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Tackling gender based violence in the digital age

Kirsten Bickford wrote on Oxfam Voices and Views

In a world where the digital landscape is rapidly changing the way we access information, the extent to which technology can help or hinder those affected by gender based violence (GBV), is by no means black or white. Kirsten Bickford reports back from Lebanon where activists met last week to discuss the gendered dimensions of our digital age.

The internet, like any other technology, is not a gender-neutral environment. It serves people globally to speak out, organise and mobilise, as much as it is used to attack and silence them. Forms of on-line harassment and sexual exploitation are exacerbated by our hyper connectivity, which can lead to further harm off-line. Yet, on-line reporting and monitoring is being used to challenge the structural causes of GBV – it also provides a platform for support and dialogue which can make women feel safer. Read more here

#GenderTech Confronts Gender-Based Violence in MENA

SMEX wrote:

Is the internet providing more space for women to liberate themselves, or expanding the space for gender-based violence? To mark the international “16 Days of Activism Against Gender-Based Violence” campaign, Oxfam, in collaboration with SMEX and the Knowledge Workshop, a Beirut-based ongoing workshop for (re)searching and gathering women’s stories, organized “Gender Tech,” a two-day event held in Beirut to discuss women’s engagement in online spaces and their right to access them safely.

Gender-based violence and technology: entering the 16 Days of Activism

November 25 marked the beginning of the 16 days of Activism against Gender-Based Violence around the globe, which first saw the light in 1991. Activism can be taken to the streets, as the demonstrations in different places such as in Paris show. However, activism is, according to its formal definition, all about bringing political or social change through vigorous campaigning.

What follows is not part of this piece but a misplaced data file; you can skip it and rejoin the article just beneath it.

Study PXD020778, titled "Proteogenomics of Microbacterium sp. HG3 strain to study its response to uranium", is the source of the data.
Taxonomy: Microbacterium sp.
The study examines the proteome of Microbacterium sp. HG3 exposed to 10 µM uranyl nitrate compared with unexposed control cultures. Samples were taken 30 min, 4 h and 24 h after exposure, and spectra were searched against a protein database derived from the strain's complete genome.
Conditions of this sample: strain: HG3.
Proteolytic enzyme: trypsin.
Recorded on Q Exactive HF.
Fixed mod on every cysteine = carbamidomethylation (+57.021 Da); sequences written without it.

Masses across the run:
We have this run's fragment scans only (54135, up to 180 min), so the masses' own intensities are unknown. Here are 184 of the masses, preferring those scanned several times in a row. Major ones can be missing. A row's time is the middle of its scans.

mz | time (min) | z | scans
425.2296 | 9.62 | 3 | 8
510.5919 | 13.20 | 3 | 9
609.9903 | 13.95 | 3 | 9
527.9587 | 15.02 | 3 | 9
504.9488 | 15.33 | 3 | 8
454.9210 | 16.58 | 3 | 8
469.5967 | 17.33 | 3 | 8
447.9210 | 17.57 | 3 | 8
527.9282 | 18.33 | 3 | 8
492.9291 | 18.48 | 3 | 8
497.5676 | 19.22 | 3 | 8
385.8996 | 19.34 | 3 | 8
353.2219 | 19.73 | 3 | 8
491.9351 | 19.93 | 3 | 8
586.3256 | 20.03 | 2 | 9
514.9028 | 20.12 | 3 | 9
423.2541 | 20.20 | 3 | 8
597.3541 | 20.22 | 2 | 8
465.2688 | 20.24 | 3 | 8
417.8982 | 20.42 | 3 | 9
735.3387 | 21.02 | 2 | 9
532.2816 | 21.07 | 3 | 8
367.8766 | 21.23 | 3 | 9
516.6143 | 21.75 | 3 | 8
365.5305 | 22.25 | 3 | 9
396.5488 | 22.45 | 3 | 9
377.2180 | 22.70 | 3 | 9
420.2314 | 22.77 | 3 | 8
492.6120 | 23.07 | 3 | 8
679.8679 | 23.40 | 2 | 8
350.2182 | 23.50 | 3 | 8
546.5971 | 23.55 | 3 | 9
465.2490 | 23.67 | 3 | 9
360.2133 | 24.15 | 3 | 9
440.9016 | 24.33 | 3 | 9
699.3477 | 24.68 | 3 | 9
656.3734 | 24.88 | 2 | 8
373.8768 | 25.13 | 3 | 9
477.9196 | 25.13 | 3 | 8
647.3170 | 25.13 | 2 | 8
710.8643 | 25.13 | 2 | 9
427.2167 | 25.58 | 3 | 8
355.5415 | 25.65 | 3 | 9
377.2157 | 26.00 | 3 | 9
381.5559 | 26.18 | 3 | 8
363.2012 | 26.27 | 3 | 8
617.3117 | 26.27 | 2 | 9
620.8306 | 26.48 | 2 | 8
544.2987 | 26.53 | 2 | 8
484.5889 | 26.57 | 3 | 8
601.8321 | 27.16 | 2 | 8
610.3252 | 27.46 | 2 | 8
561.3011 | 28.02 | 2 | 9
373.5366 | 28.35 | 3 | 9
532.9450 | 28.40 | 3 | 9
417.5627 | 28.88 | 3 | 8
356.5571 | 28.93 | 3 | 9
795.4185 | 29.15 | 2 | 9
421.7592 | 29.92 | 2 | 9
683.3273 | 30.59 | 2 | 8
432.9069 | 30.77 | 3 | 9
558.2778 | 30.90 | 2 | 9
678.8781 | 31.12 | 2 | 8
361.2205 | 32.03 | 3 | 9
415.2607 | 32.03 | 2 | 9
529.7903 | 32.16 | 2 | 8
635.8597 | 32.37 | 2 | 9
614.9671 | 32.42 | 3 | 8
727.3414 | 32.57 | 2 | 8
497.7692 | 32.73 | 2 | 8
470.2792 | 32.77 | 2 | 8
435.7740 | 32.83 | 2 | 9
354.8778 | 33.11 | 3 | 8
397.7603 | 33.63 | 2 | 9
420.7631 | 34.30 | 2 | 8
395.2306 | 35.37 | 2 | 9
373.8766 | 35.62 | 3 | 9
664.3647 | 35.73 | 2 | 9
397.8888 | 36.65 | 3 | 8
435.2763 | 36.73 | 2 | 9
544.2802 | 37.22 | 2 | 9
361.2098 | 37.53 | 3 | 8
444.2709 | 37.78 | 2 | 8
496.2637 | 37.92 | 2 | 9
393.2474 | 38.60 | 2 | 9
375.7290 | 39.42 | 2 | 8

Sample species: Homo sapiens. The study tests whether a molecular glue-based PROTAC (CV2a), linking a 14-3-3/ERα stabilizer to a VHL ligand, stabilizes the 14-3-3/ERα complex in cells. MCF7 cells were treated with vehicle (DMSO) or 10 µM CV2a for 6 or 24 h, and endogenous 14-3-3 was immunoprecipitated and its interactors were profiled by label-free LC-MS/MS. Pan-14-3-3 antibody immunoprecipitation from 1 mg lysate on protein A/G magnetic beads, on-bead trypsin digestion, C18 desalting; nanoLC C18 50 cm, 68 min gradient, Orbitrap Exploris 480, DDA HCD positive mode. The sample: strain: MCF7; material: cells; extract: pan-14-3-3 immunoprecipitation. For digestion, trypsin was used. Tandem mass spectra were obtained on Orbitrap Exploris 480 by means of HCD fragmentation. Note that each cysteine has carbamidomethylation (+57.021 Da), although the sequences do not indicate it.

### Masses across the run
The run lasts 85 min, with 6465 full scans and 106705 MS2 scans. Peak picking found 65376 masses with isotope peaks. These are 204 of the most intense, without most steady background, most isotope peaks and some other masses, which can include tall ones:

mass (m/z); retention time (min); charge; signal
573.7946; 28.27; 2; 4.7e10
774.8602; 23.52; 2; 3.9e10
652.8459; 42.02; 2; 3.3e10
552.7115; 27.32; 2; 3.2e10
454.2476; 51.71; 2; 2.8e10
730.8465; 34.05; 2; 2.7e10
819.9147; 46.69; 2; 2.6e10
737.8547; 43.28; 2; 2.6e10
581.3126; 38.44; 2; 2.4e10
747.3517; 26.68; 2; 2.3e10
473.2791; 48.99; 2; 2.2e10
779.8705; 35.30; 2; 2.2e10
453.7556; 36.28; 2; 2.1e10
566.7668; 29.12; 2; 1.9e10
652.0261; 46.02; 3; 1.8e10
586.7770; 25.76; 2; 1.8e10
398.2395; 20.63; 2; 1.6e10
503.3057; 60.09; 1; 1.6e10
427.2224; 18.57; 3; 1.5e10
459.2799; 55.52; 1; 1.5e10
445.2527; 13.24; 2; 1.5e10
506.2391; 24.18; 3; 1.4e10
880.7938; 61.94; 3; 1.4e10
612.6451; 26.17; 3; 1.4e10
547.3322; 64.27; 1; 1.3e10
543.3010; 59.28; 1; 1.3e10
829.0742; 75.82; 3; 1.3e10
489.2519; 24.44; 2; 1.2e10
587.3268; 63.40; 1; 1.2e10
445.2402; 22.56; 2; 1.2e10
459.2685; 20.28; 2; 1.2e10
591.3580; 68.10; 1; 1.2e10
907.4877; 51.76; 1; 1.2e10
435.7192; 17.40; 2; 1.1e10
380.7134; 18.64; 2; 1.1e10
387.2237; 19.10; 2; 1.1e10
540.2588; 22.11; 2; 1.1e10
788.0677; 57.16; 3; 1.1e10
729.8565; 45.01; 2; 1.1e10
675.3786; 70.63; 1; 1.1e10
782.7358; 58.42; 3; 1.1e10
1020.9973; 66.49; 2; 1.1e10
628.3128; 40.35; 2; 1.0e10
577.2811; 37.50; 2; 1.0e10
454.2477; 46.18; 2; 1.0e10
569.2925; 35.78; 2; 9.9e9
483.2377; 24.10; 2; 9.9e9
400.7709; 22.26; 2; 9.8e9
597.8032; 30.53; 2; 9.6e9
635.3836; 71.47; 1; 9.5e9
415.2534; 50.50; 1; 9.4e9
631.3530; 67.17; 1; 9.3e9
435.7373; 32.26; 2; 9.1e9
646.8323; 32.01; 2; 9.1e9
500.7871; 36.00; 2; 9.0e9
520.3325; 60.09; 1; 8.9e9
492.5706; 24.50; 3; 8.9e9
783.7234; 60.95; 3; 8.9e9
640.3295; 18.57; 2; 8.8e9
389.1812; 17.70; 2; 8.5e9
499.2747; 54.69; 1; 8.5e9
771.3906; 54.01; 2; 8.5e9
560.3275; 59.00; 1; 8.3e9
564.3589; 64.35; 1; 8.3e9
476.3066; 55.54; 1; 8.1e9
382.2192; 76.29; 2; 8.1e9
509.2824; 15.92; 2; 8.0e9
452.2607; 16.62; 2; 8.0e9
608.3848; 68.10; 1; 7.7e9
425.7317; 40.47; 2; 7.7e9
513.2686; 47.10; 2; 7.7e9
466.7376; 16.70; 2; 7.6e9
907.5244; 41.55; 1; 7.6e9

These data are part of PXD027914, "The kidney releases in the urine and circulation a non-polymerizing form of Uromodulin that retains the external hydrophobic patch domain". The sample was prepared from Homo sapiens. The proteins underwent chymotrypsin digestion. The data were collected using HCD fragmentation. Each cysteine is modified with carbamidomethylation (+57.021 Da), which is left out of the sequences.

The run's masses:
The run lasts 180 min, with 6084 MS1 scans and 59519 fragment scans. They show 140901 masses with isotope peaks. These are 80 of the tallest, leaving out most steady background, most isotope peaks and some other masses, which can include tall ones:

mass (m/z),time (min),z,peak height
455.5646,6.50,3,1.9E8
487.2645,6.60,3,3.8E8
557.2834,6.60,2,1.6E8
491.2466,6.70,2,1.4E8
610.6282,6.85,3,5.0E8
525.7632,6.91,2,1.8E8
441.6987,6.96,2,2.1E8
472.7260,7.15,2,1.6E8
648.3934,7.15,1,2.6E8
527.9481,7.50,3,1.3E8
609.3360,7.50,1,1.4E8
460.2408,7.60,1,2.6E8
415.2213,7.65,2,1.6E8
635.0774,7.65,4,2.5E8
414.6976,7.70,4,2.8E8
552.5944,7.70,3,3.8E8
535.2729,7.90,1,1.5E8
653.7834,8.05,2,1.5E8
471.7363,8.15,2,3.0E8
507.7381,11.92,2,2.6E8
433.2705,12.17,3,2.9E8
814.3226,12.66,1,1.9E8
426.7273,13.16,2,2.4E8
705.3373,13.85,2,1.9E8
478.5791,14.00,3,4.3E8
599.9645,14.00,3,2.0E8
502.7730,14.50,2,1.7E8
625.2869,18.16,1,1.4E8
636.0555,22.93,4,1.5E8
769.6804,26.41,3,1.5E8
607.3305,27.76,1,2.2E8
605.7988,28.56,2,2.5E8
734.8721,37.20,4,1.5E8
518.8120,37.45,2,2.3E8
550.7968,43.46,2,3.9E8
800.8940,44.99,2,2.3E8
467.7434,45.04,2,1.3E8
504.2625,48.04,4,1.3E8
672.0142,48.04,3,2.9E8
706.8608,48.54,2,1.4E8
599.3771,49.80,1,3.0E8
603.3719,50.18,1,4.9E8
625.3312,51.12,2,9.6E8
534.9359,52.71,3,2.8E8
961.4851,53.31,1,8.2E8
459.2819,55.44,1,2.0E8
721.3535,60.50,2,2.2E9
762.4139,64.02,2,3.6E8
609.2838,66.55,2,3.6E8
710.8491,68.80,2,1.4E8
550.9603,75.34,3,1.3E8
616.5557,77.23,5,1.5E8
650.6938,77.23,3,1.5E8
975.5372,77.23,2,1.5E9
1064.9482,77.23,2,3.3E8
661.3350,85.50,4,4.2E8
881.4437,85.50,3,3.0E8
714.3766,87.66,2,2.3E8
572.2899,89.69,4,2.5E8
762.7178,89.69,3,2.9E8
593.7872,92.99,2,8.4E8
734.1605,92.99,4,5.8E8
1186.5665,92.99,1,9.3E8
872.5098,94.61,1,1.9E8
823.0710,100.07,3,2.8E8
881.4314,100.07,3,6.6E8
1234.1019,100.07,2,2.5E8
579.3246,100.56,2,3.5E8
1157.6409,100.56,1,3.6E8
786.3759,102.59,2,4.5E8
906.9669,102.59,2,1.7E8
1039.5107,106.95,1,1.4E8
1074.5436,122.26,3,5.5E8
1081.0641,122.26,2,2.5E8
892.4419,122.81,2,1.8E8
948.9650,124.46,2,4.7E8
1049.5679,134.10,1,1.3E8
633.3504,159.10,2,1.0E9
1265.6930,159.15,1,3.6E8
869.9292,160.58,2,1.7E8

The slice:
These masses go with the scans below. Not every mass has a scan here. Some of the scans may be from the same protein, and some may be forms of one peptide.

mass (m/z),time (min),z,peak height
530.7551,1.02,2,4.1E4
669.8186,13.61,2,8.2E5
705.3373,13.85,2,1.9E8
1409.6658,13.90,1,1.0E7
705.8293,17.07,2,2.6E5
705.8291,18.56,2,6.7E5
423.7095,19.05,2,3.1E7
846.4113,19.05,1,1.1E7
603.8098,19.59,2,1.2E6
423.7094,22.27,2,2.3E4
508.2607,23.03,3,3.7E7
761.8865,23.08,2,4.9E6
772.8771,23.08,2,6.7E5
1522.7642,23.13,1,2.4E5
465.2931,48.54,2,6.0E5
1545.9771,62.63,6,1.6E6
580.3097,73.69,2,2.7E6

Under the lines of activism and feminism, a Gender_tech hackathon took place this past Friday and Saturday at Antwork, Hamra in Beirut. Activists of Human and Women’s rights, as well as academics and technologists gathered for this two-day event where the main goal was to discuss on the intersections of gender and technology, as well as proposing feasible and realistic solutions to end online and offline violence against women and girls. Oxfam, SMEX and the Knowledge Workshop organized the event, in collaboration with HumanityX, association for which Kate Dodgson, host of the Gender_tech, works. HumanityX specializes in innovation sprints, such as hackathons, where they take into consideration the topic, the people attending, the region they’re working in, and the desired outcomes of the day. Read more on the blog.